10 of the world’s deadliest avalanches

Image by Jacky Barrit from Pixabay

10. Blons, Austria

12 January 1954

Death toll: 57

Often considered Austria’s worst avalanche, it consisted of two slides nine hours apart. The first was a dry-snow avalanche that demolished the town of Blons. Following this came another, travelling 1,200 metres in less than 60 seconds, burying the village and the team of rescuers.

9. Washington, USA

1 March 1910

Death toll: 96

Following a nine-day blizzard, with some days seeing 30 centimetres of snowfall an hour, a lightning strike caused a large mass to break from Windy Mountain. The build-up of snow crashed into a train depot. The nearby town of Wellington was later renamed Tye due to negative associations.

8. Siachen Glacier, pakistan

7 April 2012

Death toll: 140

129 soldiers and 11 civilians were killed when an avalanche covered a Pakistani military base and trapped them in deep snow. The incident occurred at an altitude of around 4,000 metres. Rescue efforts were hampered by the freezing conditions.

7. North Ossetia, Russia

20 September 2002

Death toll: 150

After part of a glacier collapsed on Mount Kazbek, 20 million tons of debris began to cascade down the mountainside, destroying several villages. One of the casualties was Russian actor Sergei Bodrov Jr, who was struck along with his crew while shooting a film there.

6. Salang pass, Afghanistan

8 February 2010

Death toll: 165

Several days of heavy snow caused over 20 avalanches in a mountain pass that connected Kabul and northern Afghanistan. aThe avalanche  covered 3.5 kilometres of road in snow and ice and 2,500 people had to be rescued from their cars.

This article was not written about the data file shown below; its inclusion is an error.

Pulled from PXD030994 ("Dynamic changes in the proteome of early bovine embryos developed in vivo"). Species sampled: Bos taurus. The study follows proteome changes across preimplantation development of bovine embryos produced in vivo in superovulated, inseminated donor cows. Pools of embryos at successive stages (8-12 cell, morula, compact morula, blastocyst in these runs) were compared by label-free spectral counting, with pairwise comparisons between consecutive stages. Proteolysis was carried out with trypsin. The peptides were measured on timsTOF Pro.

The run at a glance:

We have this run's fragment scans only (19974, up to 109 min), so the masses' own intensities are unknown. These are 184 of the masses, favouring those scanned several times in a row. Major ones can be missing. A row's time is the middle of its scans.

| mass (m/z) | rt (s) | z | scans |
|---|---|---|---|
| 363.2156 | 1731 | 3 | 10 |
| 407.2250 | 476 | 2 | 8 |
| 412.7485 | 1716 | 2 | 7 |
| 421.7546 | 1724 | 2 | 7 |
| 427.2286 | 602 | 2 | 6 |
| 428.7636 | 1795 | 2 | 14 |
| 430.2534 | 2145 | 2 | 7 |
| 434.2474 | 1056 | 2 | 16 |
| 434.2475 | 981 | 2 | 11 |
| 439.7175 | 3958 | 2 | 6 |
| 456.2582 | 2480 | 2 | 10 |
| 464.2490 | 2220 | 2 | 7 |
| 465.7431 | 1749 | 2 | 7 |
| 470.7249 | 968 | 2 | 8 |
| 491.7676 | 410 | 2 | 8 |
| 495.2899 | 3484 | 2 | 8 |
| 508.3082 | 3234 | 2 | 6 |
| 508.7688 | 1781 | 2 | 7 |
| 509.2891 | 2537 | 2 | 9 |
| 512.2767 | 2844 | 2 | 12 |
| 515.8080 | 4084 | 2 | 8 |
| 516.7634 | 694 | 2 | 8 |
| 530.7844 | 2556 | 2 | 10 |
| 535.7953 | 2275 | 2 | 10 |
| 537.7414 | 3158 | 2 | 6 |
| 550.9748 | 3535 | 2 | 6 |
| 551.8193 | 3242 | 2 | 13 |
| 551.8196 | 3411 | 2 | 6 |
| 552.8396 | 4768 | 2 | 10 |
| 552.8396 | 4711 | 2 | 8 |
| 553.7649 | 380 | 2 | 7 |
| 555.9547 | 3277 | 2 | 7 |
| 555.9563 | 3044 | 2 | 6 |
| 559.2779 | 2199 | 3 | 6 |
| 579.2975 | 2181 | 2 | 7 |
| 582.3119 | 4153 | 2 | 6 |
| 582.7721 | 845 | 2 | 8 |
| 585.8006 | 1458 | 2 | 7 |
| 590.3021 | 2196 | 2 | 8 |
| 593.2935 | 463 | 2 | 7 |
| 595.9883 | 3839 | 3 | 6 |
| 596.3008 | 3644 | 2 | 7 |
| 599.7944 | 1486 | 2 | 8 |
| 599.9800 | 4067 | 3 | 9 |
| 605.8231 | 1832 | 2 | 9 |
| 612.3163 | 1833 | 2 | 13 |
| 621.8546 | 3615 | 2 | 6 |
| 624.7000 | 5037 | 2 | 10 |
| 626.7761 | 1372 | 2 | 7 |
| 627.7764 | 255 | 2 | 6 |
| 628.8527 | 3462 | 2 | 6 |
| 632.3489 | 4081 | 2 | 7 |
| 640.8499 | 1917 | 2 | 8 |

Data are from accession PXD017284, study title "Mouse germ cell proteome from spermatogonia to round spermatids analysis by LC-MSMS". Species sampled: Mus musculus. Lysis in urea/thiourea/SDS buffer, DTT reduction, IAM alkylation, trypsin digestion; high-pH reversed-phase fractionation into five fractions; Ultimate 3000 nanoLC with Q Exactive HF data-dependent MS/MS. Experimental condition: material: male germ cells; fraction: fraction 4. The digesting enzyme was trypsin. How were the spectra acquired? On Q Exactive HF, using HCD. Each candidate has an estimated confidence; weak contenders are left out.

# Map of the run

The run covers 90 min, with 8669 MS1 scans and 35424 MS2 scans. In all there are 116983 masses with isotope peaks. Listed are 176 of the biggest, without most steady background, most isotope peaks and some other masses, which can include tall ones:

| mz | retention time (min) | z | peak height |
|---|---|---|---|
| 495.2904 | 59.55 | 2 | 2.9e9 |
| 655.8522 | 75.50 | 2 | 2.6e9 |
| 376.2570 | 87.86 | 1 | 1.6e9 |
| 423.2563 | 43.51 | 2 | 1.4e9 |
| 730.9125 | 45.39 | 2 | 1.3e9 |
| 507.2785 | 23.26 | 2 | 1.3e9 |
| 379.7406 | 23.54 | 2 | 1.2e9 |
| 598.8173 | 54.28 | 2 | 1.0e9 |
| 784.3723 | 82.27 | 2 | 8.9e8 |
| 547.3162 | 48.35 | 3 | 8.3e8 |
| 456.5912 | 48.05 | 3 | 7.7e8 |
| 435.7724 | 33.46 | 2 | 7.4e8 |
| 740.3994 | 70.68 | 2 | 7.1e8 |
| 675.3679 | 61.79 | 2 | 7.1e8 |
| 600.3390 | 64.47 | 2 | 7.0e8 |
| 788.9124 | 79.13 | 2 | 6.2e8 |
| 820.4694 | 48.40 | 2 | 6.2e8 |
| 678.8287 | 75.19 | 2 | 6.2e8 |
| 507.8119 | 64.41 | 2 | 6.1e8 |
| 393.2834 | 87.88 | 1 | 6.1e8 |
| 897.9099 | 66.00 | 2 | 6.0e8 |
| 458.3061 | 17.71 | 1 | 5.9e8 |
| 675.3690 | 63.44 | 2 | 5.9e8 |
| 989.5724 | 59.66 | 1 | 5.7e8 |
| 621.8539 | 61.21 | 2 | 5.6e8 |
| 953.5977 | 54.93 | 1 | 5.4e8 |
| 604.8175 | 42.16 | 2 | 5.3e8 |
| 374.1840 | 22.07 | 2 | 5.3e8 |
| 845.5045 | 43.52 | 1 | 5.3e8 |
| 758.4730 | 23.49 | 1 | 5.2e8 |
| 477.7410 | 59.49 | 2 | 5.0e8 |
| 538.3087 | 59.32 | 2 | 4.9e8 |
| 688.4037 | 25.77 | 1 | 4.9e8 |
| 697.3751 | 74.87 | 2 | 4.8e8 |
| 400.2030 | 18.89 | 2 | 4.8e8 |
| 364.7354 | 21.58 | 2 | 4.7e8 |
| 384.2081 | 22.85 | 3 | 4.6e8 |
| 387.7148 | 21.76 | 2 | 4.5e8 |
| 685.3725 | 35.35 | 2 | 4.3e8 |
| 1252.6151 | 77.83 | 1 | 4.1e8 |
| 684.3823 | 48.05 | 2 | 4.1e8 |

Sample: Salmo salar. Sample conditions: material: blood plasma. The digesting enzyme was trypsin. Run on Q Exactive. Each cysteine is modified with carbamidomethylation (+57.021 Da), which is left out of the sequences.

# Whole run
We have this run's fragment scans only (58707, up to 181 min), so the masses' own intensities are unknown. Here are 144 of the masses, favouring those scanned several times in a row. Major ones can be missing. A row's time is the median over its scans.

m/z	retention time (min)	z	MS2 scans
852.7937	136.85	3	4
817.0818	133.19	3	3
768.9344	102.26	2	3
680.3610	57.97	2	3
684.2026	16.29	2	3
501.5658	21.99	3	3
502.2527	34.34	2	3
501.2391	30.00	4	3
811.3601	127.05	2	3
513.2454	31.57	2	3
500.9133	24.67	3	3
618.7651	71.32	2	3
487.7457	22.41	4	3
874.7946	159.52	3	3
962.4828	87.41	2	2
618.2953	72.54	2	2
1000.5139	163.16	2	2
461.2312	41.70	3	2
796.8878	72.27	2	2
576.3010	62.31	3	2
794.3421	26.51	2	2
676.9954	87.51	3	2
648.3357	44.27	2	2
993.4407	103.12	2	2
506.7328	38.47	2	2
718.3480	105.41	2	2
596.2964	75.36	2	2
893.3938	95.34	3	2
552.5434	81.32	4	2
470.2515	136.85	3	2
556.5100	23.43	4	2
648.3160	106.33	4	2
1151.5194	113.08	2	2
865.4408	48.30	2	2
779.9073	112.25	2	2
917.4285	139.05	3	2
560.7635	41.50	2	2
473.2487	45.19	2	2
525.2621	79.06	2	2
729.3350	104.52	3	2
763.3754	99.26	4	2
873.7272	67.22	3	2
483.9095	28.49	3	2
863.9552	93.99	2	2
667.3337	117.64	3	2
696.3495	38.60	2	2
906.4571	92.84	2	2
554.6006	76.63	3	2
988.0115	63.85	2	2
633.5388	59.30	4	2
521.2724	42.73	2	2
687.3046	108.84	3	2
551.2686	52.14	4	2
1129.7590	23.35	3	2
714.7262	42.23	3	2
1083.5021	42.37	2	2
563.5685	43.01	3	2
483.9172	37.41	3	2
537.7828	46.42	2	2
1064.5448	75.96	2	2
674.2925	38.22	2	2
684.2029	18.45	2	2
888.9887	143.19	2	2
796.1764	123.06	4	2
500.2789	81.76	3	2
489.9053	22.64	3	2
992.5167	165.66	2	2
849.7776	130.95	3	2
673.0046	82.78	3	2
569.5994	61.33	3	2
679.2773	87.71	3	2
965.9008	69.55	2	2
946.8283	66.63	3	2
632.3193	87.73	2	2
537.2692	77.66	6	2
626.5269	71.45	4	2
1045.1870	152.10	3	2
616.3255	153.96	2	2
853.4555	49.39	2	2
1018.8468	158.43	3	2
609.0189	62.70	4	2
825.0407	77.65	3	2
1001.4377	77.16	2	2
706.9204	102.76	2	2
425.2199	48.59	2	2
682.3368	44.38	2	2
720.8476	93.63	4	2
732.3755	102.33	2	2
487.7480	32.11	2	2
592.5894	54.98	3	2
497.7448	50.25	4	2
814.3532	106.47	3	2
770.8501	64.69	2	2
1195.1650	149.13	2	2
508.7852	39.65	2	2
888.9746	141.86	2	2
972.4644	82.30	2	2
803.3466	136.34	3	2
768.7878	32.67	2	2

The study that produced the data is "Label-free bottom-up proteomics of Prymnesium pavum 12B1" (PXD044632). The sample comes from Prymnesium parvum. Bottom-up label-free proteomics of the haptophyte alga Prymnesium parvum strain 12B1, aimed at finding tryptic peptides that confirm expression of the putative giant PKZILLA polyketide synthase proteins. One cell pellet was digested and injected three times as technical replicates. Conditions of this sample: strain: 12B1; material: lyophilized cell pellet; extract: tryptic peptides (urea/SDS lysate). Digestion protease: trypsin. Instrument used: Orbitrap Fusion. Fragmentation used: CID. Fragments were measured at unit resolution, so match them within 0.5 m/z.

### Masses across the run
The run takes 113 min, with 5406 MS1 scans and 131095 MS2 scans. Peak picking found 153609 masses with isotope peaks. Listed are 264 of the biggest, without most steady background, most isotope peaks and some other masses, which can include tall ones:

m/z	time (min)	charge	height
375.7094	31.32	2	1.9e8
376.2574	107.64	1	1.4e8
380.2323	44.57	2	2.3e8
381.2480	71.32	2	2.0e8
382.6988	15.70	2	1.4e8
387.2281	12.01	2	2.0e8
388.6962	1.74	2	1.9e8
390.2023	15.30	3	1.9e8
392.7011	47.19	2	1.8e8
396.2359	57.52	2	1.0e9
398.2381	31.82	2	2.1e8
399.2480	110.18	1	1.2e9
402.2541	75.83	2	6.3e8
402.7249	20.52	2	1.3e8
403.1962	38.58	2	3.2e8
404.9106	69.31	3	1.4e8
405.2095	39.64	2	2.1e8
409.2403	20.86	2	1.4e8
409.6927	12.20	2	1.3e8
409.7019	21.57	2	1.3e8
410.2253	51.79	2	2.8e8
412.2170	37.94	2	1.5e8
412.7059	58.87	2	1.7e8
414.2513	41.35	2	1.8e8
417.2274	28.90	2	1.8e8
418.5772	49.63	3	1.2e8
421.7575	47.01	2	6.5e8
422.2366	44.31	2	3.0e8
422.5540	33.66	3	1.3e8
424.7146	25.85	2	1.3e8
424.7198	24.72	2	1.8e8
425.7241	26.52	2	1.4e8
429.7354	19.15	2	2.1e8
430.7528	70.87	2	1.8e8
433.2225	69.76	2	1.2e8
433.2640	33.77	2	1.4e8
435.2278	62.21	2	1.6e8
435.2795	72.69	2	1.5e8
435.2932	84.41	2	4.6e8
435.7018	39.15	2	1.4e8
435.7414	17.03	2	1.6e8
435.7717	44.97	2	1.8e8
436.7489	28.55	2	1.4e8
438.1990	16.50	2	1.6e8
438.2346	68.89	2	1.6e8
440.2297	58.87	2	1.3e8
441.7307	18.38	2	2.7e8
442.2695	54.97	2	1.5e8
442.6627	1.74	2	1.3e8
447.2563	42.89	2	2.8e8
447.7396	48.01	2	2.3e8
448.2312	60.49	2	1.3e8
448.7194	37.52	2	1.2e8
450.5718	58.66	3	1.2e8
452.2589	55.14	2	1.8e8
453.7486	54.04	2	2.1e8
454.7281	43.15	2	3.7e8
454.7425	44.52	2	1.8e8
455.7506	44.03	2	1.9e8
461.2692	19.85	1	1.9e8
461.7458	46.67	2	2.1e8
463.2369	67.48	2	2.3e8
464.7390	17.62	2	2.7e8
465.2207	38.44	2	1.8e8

5. Lahaul Valley, India

March 1979

Death toll: 200

During five days of snowstorms in the mountains, a series of avalanches struck the Lahaul-Spiti region of the Himalayas, increasing the number of casualties and resulting in snow six metres deep covering the valley below the peaks.

4. Swiss-Austrian Alps


Death toll: 265

During the ‘Winter of Terror’, the Alps was hit with its worst avalanche season. While the total number of avalanches across the whole year was unrecorded, hundreds of deaths occurred in a three-month period in which 649 avalanches took place across the region.

3. Panjshir, Afghanistan

24-28 February 2015

Death toll: 316

A series of avalanches obliterated 1,200 homes in villages around Panjshir. With limited resources in the country, rescue teams were unable to reach the victims as quickly and efficiently as they needed to, and there was a call for global assistance.

2. Ranrahirca, Peru

10 January 1962

Death toll: 3,500

The aftermath of a snowstorm the day before saw heaps of melting snow tumble down Mount Huascarán, before dropping over 9,000 metres into the canyon below. The avalanche destroyed nine towns and several more villages as it swept downwards for 15 kilometres.

1. Tyrolean Alps

13 December 1916

Death toll: 10,000

During World War I, a combination of heavy snowfall and explosives caused a series of avalanches over a 24-hour period. The victims were mainly opposing Italian and Austrian soldiers. 300 Austrians perished in a single avalanche near the summit of Mount Marmolada.

This article was originally published in How It Works issue 132, written by Ailsa Harvey 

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